To Your Health
Qualified and unqualified health claims
A. The primary job of the Federal Food and Drug Administration is to ensure food and drug safety. Until the early 1990s, they interpreted this directive to also embrace control over information relating to the use of food supplements. As late as 1992, FDA agents were conducting armed raids on stores and physicians' offices that were selling or recommending coenzyme Q10 and other such nutritional products. The negative public reaction to these tactics was likely part of the reason for passage of the Dietary Supplement Health and Education Act of 1994, which increased the amount of information that can be legally provided directly to prospective buyers of food supplements.
In 2002, the FDA announced a new proposal, known as the Better Nutrition Information for Consumer Health Initiative, designed to encourage the flow of science-based information regarding the health benefits of dietary supplements as well as conventional foods. Under this plan, marketers are allowed to make health claims for foods and food supplements based on "Significant Scientific Agreement." An example of a claim with Significant Scientific Agreement would be that "Calcium supplements may reduce the risk of osteoporosis." This would be an "unqualified" health claim.
However, the courts ruled that prohibiting even those health claims not supported by Significant Scientific Agreement violated First Amendment rights to free speech. As a result, the FDA has begun to allow "qualified health claims" that allow marketers to make truthful claims based on less scientific support than that required for unqualified health claims. Statements about diet and disease relationships are allowed as long as the claim about the relationship is "qualified" in such a way as to not mislead consumers. The claim that eicosapentaenoic acid and docosahexaenoic acid, the major omega-3 fatty acids in foods, reduce risk of coronary heart disease can be stated: "Supportive but not conclusive research shows that consumption of EPA and DHA omega-3 fatty acids may reduce the risk of coronary heart disease." "Scientific evidence suggests but does not prove ..." and "Some scientific evidence shows that ..." are examples of other qualifiers.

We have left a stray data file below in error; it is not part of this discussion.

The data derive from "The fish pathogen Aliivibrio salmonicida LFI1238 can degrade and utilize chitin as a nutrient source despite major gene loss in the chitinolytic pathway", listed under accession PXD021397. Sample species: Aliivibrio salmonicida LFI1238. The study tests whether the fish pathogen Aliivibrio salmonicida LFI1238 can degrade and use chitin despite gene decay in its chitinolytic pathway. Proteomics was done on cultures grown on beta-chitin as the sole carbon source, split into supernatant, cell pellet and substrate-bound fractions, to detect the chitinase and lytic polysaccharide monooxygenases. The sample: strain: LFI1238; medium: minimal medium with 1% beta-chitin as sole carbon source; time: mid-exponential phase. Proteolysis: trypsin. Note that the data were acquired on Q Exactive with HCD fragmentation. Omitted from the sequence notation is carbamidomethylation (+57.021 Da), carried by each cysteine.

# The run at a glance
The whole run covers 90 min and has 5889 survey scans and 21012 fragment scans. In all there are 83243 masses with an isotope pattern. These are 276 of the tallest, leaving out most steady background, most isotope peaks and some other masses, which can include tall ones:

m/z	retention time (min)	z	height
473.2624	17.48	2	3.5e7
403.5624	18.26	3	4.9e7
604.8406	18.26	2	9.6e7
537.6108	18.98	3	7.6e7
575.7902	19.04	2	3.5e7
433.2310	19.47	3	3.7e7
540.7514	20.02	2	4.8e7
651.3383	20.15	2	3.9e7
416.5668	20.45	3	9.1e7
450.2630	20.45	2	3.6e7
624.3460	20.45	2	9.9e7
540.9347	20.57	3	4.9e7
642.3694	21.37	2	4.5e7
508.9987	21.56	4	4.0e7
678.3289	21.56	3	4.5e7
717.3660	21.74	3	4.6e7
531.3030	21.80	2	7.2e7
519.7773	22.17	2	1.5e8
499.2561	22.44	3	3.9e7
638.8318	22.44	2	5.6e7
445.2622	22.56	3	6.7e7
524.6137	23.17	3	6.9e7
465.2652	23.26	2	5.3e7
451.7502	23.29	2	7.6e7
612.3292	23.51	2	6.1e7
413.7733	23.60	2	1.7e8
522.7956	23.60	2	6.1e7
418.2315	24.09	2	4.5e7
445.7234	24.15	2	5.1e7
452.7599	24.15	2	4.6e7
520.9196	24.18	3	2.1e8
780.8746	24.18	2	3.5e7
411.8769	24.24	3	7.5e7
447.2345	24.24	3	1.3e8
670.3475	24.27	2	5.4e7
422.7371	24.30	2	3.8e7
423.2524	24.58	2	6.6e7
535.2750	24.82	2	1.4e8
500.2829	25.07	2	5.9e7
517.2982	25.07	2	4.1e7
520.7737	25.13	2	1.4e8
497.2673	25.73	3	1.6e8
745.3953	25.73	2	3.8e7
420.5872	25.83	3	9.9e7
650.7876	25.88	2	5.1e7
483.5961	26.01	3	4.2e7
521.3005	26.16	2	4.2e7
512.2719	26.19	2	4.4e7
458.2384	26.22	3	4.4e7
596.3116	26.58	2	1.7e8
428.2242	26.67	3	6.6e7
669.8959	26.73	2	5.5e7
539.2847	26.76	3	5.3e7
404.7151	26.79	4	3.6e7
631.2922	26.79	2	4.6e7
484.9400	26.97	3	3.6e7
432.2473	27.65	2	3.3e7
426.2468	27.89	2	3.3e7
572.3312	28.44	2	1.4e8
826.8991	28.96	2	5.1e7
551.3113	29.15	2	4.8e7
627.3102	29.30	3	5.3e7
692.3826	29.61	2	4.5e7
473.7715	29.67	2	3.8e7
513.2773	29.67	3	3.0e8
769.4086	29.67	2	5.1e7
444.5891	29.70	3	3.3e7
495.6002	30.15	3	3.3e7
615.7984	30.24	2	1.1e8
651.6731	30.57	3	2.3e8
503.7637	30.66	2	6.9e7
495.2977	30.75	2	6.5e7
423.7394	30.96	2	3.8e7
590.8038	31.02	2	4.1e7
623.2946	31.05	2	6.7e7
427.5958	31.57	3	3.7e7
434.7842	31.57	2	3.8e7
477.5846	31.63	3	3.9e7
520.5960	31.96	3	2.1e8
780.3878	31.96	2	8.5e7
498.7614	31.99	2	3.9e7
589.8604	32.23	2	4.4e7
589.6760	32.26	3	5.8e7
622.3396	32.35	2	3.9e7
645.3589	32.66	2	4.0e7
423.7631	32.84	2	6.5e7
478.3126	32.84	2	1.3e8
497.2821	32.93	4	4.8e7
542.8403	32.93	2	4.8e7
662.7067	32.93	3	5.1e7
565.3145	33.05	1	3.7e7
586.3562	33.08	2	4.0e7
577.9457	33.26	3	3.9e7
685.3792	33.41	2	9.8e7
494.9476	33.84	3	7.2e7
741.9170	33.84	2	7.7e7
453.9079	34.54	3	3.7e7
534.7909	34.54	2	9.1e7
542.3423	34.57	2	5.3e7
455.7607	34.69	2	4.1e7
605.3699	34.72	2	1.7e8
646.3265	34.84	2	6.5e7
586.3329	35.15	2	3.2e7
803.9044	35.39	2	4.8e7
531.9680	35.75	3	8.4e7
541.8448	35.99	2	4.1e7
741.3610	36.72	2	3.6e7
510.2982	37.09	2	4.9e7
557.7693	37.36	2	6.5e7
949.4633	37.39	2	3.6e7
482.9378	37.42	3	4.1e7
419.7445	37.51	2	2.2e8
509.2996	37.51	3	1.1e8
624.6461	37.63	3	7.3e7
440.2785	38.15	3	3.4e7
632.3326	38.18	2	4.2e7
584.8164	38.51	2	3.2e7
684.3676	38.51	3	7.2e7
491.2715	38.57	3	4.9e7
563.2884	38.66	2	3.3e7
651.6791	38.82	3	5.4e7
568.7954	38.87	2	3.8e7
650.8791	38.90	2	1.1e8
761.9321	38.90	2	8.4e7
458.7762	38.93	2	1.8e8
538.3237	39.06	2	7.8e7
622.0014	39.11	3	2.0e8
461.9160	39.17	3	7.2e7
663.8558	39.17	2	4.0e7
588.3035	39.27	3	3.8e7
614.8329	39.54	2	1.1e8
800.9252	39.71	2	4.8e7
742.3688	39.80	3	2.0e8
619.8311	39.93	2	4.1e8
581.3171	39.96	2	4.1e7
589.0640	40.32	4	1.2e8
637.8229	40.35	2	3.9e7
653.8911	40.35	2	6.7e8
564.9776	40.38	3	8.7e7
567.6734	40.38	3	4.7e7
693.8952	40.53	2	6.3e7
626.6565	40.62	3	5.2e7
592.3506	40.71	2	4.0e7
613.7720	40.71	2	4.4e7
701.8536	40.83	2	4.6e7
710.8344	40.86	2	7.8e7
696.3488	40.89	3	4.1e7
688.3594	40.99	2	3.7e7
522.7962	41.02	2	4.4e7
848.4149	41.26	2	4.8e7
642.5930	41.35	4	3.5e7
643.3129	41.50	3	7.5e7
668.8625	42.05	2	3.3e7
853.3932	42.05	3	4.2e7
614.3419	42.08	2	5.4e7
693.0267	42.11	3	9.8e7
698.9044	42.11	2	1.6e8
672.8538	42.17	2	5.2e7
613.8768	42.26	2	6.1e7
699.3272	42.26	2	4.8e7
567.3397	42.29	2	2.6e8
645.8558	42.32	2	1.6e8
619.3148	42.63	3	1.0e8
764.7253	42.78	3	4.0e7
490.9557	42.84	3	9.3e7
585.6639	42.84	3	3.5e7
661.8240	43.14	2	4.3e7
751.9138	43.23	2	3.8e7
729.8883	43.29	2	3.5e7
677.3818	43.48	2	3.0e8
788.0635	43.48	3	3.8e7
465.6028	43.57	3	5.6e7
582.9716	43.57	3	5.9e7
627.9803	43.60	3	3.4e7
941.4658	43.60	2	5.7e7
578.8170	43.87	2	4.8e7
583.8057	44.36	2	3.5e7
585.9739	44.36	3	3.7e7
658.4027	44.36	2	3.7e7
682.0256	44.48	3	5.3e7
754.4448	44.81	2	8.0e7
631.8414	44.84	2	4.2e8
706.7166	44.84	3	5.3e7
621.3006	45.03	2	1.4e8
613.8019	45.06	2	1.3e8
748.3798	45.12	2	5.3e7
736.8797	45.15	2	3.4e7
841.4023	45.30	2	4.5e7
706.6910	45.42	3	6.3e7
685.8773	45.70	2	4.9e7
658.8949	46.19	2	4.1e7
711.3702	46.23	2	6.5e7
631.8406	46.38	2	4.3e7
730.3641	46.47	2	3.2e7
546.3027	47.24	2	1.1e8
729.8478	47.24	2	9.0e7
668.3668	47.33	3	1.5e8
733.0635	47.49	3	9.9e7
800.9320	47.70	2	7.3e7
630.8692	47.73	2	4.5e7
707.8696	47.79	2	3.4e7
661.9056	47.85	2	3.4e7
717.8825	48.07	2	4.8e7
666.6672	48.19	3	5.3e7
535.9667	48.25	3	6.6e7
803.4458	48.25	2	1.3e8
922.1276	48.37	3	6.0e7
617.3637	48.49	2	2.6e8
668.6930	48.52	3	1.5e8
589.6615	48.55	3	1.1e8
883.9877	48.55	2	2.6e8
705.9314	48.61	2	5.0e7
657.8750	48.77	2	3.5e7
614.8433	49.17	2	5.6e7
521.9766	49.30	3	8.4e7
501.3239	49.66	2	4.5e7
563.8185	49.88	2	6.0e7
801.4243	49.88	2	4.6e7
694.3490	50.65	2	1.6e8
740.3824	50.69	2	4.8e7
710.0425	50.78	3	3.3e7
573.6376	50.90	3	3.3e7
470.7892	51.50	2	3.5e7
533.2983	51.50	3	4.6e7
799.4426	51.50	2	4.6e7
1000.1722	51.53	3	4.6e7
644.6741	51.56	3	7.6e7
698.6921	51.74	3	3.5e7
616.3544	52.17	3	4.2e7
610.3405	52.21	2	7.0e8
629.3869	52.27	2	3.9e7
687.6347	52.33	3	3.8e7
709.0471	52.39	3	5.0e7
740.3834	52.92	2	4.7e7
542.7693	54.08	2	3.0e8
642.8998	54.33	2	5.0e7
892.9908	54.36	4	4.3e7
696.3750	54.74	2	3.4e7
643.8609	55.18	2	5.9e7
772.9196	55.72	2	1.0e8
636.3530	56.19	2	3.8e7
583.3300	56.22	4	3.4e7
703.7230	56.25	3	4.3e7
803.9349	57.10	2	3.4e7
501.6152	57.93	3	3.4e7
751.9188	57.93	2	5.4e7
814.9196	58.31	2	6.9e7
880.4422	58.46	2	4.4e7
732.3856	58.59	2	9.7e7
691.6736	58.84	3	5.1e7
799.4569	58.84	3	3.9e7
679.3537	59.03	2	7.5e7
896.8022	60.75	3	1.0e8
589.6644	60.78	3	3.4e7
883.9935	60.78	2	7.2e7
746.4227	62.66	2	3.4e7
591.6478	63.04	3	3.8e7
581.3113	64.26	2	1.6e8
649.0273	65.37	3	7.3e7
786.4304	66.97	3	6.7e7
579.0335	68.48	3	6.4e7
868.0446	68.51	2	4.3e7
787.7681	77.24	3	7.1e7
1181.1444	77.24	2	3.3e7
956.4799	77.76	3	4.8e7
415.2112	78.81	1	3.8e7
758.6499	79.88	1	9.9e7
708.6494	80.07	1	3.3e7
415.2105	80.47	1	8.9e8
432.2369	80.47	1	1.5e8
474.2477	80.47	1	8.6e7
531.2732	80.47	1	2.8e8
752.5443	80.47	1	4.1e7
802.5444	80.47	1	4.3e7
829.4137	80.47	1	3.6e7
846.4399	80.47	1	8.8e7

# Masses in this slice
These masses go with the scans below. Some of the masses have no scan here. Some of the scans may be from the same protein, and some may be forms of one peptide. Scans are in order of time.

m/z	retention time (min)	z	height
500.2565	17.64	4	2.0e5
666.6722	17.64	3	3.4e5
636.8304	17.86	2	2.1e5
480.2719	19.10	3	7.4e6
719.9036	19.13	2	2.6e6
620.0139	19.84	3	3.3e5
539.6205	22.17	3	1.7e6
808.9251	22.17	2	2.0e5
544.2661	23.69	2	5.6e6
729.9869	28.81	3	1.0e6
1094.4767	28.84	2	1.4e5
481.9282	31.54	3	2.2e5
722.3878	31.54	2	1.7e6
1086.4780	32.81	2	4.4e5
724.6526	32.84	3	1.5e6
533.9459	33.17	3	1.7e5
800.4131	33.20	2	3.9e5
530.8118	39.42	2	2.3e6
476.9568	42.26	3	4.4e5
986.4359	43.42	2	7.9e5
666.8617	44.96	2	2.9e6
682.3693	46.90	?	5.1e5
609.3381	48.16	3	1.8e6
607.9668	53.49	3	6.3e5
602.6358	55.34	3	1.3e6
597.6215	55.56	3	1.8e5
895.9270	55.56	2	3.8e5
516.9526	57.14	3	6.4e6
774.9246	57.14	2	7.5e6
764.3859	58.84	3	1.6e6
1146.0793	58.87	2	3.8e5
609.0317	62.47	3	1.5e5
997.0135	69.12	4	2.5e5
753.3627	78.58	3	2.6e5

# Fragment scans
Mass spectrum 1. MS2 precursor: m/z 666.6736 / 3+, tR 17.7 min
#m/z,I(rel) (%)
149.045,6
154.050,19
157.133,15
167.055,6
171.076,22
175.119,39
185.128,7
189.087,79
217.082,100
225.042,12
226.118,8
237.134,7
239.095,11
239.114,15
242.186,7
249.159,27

Both unqualified and qualified health claims describe a relationship between a nutrient and a disease or health-related condition, and are supported by scientific evidence. All claims are reviewed by the FDA, and the amount of evidence and the degree of consensus among researchers determines whether an "unqualified" or "qualified" claim is allowed. A nutrient that has been studied for decades, such as calcium, has a much easier time of achieving an "unqualified health claim." For nutrients such as EPA and DHA, with only a few years of research information on which to base a claim, it should be only a matter of time before a "qualified health claim" can be converted to an "unqualified health claim."